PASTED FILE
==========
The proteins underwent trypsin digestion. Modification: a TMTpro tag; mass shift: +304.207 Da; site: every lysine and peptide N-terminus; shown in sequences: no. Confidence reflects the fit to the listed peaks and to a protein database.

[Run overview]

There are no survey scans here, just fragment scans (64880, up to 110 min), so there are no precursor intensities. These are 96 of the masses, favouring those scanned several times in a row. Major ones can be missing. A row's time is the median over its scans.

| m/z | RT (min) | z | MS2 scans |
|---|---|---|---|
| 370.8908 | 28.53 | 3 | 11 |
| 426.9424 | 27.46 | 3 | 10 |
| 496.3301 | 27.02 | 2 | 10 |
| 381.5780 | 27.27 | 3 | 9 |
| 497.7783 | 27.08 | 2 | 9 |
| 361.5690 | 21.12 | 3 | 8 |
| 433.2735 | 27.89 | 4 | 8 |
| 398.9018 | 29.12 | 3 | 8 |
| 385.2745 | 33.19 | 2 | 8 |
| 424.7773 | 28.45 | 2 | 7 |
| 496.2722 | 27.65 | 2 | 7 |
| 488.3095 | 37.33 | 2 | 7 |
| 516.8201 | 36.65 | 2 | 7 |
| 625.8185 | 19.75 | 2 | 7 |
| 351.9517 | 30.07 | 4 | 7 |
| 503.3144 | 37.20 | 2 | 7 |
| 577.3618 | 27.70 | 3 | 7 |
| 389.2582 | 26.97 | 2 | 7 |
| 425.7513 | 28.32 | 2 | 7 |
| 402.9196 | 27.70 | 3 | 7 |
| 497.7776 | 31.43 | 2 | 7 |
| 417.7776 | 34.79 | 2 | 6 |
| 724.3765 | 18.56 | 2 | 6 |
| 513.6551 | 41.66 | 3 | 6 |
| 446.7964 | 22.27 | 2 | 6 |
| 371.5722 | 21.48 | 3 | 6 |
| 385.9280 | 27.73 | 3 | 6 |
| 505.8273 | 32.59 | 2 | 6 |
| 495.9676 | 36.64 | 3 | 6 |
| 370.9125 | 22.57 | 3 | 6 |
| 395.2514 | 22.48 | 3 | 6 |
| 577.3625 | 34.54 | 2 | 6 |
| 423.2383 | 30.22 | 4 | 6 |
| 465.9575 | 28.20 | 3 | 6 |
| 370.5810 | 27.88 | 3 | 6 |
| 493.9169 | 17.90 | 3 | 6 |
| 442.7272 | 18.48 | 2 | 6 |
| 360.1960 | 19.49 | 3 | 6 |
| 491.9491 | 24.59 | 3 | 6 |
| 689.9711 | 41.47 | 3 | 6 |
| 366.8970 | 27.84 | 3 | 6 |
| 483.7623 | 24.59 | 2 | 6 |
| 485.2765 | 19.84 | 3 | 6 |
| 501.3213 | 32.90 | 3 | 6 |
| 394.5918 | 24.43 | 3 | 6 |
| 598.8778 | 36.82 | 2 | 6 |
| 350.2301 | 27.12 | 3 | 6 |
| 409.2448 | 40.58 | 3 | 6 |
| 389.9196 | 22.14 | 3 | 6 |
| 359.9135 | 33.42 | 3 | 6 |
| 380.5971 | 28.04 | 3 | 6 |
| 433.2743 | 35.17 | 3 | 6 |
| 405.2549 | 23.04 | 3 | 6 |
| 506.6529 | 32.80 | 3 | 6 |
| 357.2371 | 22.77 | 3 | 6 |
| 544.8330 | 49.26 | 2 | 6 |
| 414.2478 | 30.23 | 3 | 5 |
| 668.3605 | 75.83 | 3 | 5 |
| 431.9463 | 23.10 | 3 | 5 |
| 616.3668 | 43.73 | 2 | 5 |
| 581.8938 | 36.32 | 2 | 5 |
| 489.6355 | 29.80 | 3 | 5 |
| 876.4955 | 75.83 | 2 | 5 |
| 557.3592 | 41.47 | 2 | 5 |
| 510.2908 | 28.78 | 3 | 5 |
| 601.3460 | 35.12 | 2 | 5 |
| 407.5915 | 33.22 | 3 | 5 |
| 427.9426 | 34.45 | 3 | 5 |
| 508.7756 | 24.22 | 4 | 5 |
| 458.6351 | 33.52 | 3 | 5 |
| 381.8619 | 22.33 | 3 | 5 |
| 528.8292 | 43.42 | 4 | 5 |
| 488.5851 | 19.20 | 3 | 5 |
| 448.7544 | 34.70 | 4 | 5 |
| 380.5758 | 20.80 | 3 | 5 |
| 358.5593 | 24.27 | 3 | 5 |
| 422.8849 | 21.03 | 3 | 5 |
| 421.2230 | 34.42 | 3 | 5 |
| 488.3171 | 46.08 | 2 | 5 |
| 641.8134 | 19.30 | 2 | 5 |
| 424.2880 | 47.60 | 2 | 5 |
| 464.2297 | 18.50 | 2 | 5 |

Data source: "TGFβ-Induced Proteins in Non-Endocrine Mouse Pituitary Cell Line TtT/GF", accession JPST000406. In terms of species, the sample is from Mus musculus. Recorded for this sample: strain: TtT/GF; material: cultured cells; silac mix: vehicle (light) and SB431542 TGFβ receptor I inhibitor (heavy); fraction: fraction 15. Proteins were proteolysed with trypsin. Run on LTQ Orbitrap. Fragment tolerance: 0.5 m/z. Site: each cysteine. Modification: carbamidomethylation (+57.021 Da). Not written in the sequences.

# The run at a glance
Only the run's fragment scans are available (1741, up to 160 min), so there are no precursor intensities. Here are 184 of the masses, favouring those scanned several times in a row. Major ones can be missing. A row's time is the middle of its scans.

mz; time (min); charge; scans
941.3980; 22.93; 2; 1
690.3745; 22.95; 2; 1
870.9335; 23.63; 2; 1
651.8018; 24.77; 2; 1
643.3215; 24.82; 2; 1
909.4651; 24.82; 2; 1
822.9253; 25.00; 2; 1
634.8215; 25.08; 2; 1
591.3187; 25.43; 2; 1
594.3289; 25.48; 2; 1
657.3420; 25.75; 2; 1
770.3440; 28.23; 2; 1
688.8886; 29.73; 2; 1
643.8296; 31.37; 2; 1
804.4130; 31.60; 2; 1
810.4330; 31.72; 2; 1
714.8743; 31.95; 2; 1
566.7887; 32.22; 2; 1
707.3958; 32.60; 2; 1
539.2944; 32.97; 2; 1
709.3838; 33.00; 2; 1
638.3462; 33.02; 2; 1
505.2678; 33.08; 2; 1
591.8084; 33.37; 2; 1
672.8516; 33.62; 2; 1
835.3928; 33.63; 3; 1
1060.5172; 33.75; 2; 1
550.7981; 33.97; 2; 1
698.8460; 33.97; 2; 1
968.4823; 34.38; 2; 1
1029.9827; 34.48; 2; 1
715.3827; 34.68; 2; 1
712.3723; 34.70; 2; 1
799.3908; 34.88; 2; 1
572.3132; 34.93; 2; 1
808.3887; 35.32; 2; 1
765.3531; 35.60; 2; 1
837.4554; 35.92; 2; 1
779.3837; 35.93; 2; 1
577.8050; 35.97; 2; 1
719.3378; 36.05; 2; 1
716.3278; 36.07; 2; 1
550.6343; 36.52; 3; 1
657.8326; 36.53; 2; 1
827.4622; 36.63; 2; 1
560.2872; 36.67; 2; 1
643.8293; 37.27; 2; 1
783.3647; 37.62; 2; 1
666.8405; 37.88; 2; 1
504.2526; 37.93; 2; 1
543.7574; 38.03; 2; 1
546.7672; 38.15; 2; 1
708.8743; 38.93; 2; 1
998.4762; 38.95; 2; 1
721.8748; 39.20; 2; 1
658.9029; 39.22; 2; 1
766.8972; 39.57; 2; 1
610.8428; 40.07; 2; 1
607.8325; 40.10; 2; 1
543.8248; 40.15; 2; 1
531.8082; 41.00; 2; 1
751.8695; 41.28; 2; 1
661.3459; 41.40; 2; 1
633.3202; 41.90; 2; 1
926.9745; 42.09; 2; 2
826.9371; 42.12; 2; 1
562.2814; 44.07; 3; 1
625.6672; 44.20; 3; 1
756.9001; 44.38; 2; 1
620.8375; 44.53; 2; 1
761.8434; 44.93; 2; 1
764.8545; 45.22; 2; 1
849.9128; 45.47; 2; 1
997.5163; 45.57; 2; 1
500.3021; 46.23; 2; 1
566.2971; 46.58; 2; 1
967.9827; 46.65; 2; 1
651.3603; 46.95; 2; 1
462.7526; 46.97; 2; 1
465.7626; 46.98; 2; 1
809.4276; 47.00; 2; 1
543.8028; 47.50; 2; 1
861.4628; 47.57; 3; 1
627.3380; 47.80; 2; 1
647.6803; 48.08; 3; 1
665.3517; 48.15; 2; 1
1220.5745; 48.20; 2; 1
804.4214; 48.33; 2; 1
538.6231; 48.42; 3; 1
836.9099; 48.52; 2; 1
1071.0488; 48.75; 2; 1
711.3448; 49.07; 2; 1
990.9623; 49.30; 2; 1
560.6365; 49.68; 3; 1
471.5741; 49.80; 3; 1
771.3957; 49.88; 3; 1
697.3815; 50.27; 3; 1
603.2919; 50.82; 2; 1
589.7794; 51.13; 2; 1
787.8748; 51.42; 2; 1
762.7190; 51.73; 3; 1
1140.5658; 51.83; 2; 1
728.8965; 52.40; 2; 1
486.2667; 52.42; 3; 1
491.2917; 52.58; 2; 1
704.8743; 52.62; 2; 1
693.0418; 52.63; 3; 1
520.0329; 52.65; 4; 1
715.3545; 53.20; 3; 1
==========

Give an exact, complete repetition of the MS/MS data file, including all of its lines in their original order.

The proteins underwent trypsin digestion. Modification: a TMTpro tag; mass shift: +304.207 Da; site: every lysine and peptide N-terminus; shown in sequences: no. Confidence reflects the fit to the listed peaks and to a protein database.

[Run overview]

There are no survey scans here, just fragment scans (64880, up to 110 min), so there are no precursor intensities. These are 96 of the masses, favouring those scanned several times in a row. Major ones can be missing. A row's time is the median over its scans.

| m/z | RT (min) | z | MS2 scans |
|---|---|---|---|
| 370.8908 | 28.53 | 3 | 11 |
| 426.9424 | 27.46 | 3 | 10 |
| 496.3301 | 27.02 | 2 | 10 |
| 381.5780 | 27.27 | 3 | 9 |
| 497.7783 | 27.08 | 2 | 9 |
| 361.5690 | 21.12 | 3 | 8 |
| 433.2735 | 27.89 | 4 | 8 |
| 398.9018 | 29.12 | 3 | 8 |
| 385.2745 | 33.19 | 2 | 8 |
| 424.7773 | 28.45 | 2 | 7 |
| 496.2722 | 27.65 | 2 | 7 |
| 488.3095 | 37.33 | 2 | 7 |
| 516.8201 | 36.65 | 2 | 7 |
| 625.8185 | 19.75 | 2 | 7 |
| 351.9517 | 30.07 | 4 | 7 |
| 503.3144 | 37.20 | 2 | 7 |
| 577.3618 | 27.70 | 3 | 7 |
| 389.2582 | 26.97 | 2 | 7 |
| 425.7513 | 28.32 | 2 | 7 |
| 402.9196 | 27.70 | 3 | 7 |
| 497.7776 | 31.43 | 2 | 7 |
| 417.7776 | 34.79 | 2 | 6 |
| 724.3765 | 18.56 | 2 | 6 |
| 513.6551 | 41.66 | 3 | 6 |
| 446.7964 | 22.27 | 2 | 6 |
| 371.5722 | 21.48 | 3 | 6 |
| 385.9280 | 27.73 | 3 | 6 |
| 505.8273 | 32.59 | 2 | 6 |
| 495.9676 | 36.64 | 3 | 6 |
| 370.9125 | 22.57 | 3 | 6 |
| 395.2514 | 22.48 | 3 | 6 |
| 577.3625 | 34.54 | 2 | 6 |
| 423.2383 | 30.22 | 4 | 6 |
| 465.9575 | 28.20 | 3 | 6 |
| 370.5810 | 27.88 | 3 | 6 |
| 493.9169 | 17.90 | 3 | 6 |
| 442.7272 | 18.48 | 2 | 6 |
| 360.1960 | 19.49 | 3 | 6 |
| 491.9491 | 24.59 | 3 | 6 |
| 689.9711 | 41.47 | 3 | 6 |
| 366.8970 | 27.84 | 3 | 6 |
| 483.7623 | 24.59 | 2 | 6 |
| 485.2765 | 19.84 | 3 | 6 |
| 501.3213 | 32.90 | 3 | 6 |
| 394.5918 | 24.43 | 3 | 6 |
| 598.8778 | 36.82 | 2 | 6 |
| 350.2301 | 27.12 | 3 | 6 |
| 409.2448 | 40.58 | 3 | 6 |
| 389.9196 | 22.14 | 3 | 6 |
| 359.9135 | 33.42 | 3 | 6 |
| 380.5971 | 28.04 | 3 | 6 |
| 433.2743 | 35.17 | 3 | 6 |
| 405.2549 | 23.04 | 3 | 6 |
| 506.6529 | 32.80 | 3 | 6 |
| 357.2371 | 22.77 | 3 | 6 |
| 544.8330 | 49.26 | 2 | 6 |
| 414.2478 | 30.23 | 3 | 5 |
| 668.3605 | 75.83 | 3 | 5 |
| 431.9463 | 23.10 | 3 | 5 |
| 616.3668 | 43.73 | 2 | 5 |
| 581.8938 | 36.32 | 2 | 5 |
| 489.6355 | 29.80 | 3 | 5 |
| 876.4955 | 75.83 | 2 | 5 |
| 557.3592 | 41.47 | 2 | 5 |
| 510.2908 | 28.78 | 3 | 5 |
| 601.3460 | 35.12 | 2 | 5 |
| 407.5915 | 33.22 | 3 | 5 |
| 427.9426 | 34.45 | 3 | 5 |
| 508.7756 | 24.22 | 4 | 5 |
| 458.6351 | 33.52 | 3 | 5 |
| 381.8619 | 22.33 | 3 | 5 |
| 528.8292 | 43.42 | 4 | 5 |
| 488.5851 | 19.20 | 3 | 5 |
| 448.7544 | 34.70 | 4 | 5 |
| 380.5758 | 20.80 | 3 | 5 |
| 358.5593 | 24.27 | 3 | 5 |
| 422.8849 | 21.03 | 3 | 5 |
| 421.2230 | 34.42 | 3 | 5 |
| 488.3171 | 46.08 | 2 | 5 |
| 641.8134 | 19.30 | 2 | 5 |
| 424.2880 | 47.60 | 2 | 5 |
| 464.2297 | 18.50 | 2 | 5 |

Data source: "TGFβ-Induced Proteins in Non-Endocrine Mouse Pituitary Cell Line TtT/GF", accession JPST000406. In terms of species, the sample is from Mus musculus. Recorded for this sample: strain: TtT/GF; material: cultured cells; silac mix: vehicle (light) and SB431542 TGFβ receptor I inhibitor (heavy); fraction: fraction 15. Proteins were proteolysed with trypsin. Run on LTQ Orbitrap. Fragment tolerance: 0.5 m/z. Site: each cysteine. Modification: carbamidomethylation (+57.021 Da). Not written in the sequences.

# The run at a glance
Only the run's fragment scans are available (1741, up to 160 min), so there are no precursor intensities. Here are 184 of the masses, favouring those scanned several times in a row. Major ones can be missing. A row's time is the middle of its scans.

mz; time (min); charge; scans
941.3980; 22.93; 2; 1
690.3745; 22.95; 2; 1
870.9335; 23.63; 2; 1
651.8018; 24.77; 2; 1
643.3215; 24.82; 2; 1
909.4651; 24.82; 2; 1
822.9253; 25.00; 2; 1
634.8215; 25.08; 2; 1
591.3187; 25.43; 2; 1
594.3289; 25.48; 2; 1
657.3420; 25.75; 2; 1
770.3440; 28.23; 2; 1
688.8886; 29.73; 2; 1
643.8296; 31.37; 2; 1
804.4130; 31.60; 2; 1
810.4330; 31.72; 2; 1
714.8743; 31.95; 2; 1
566.7887; 32.22; 2; 1
707.3958; 32.60; 2; 1
539.2944; 32.97; 2; 1
709.3838; 33.00; 2; 1
638.3462; 33.02; 2; 1
505.2678; 33.08; 2; 1
591.8084; 33.37; 2; 1
672.8516; 33.62; 2; 1
835.3928; 33.63; 3; 1
1060.5172; 33.75; 2; 1
550.7981; 33.97; 2; 1
698.8460; 33.97; 2; 1
968.4823; 34.38; 2; 1
1029.9827; 34.48; 2; 1
715.3827; 34.68; 2; 1
712.3723; 34.70; 2; 1
799.3908; 34.88; 2; 1
572.3132; 34.93; 2; 1
808.3887; 35.32; 2; 1
765.3531; 35.60; 2; 1
837.4554; 35.92; 2; 1
779.3837; 35.93; 2; 1
577.8050; 35.97; 2; 1
719.3378; 36.05; 2; 1
716.3278; 36.07; 2; 1
550.6343; 36.52; 3; 1
657.8326; 36.53; 2; 1
827.4622; 36.63; 2; 1
560.2872; 36.67; 2; 1
643.8293; 37.27; 2; 1
783.3647; 37.62; 2; 1
666.8405; 37.88; 2; 1
504.2526; 37.93; 2; 1
543.7574; 38.03; 2; 1
546.7672; 38.15; 2; 1
708.8743; 38.93; 2; 1
998.4762; 38.95; 2; 1
721.8748; 39.20; 2; 1
658.9029; 39.22; 2; 1
766.8972; 39.57; 2; 1
610.8428; 40.07; 2; 1
607.8325; 40.10; 2; 1
543.8248; 40.15; 2; 1
531.8082; 41.00; 2; 1
751.8695; 41.28; 2; 1
661.3459; 41.40; 2; 1
633.3202; 41.90; 2; 1
926.9745; 42.09; 2; 2
826.9371; 42.12; 2; 1
562.2814; 44.07; 3; 1
625.6672; 44.20; 3; 1
756.9001; 44.38; 2; 1
620.8375; 44.53; 2; 1
761.8434; 44.93; 2; 1
764.8545; 45.22; 2; 1
849.9128; 45.47; 2; 1
997.5163; 45.57; 2; 1
500.3021; 46.23; 2; 1
566.2971; 46.58; 2; 1
967.9827; 46.65; 2; 1
651.3603; 46.95; 2; 1
462.7526; 46.97; 2; 1
465.7626; 46.98; 2; 1
809.4276; 47.00; 2; 1
543.8028; 47.50; 2; 1
861.4628; 47.57; 3; 1
627.3380; 47.80; 2; 1
647.6803; 48.08; 3; 1
665.3517; 48.15; 2; 1
1220.5745; 48.20; 2; 1
804.4214; 48.33; 2; 1
538.6231; 48.42; 3; 1
836.9099; 48.52; 2; 1
1071.0488; 48.75; 2; 1
711.3448; 49.07; 2; 1
990.9623; 49.30; 2; 1
560.6365; 49.68; 3; 1
471.5741; 49.80; 3; 1
771.3957; 49.88; 3; 1
697.3815; 50.27; 3; 1
603.2919; 50.82; 2; 1
589.7794; 51.13; 2; 1
787.8748; 51.42; 2; 1
762.7190; 51.73; 3; 1
1140.5658; 51.83; 2; 1
728.8965; 52.40; 2; 1
486.2667; 52.42; 3; 1
491.2917; 52.58; 2; 1
704.8743; 52.62; 2; 1
693.0418; 52.63; 3; 1
520.0329; 52.65; 4; 1
715.3545; 53.20; 3; 1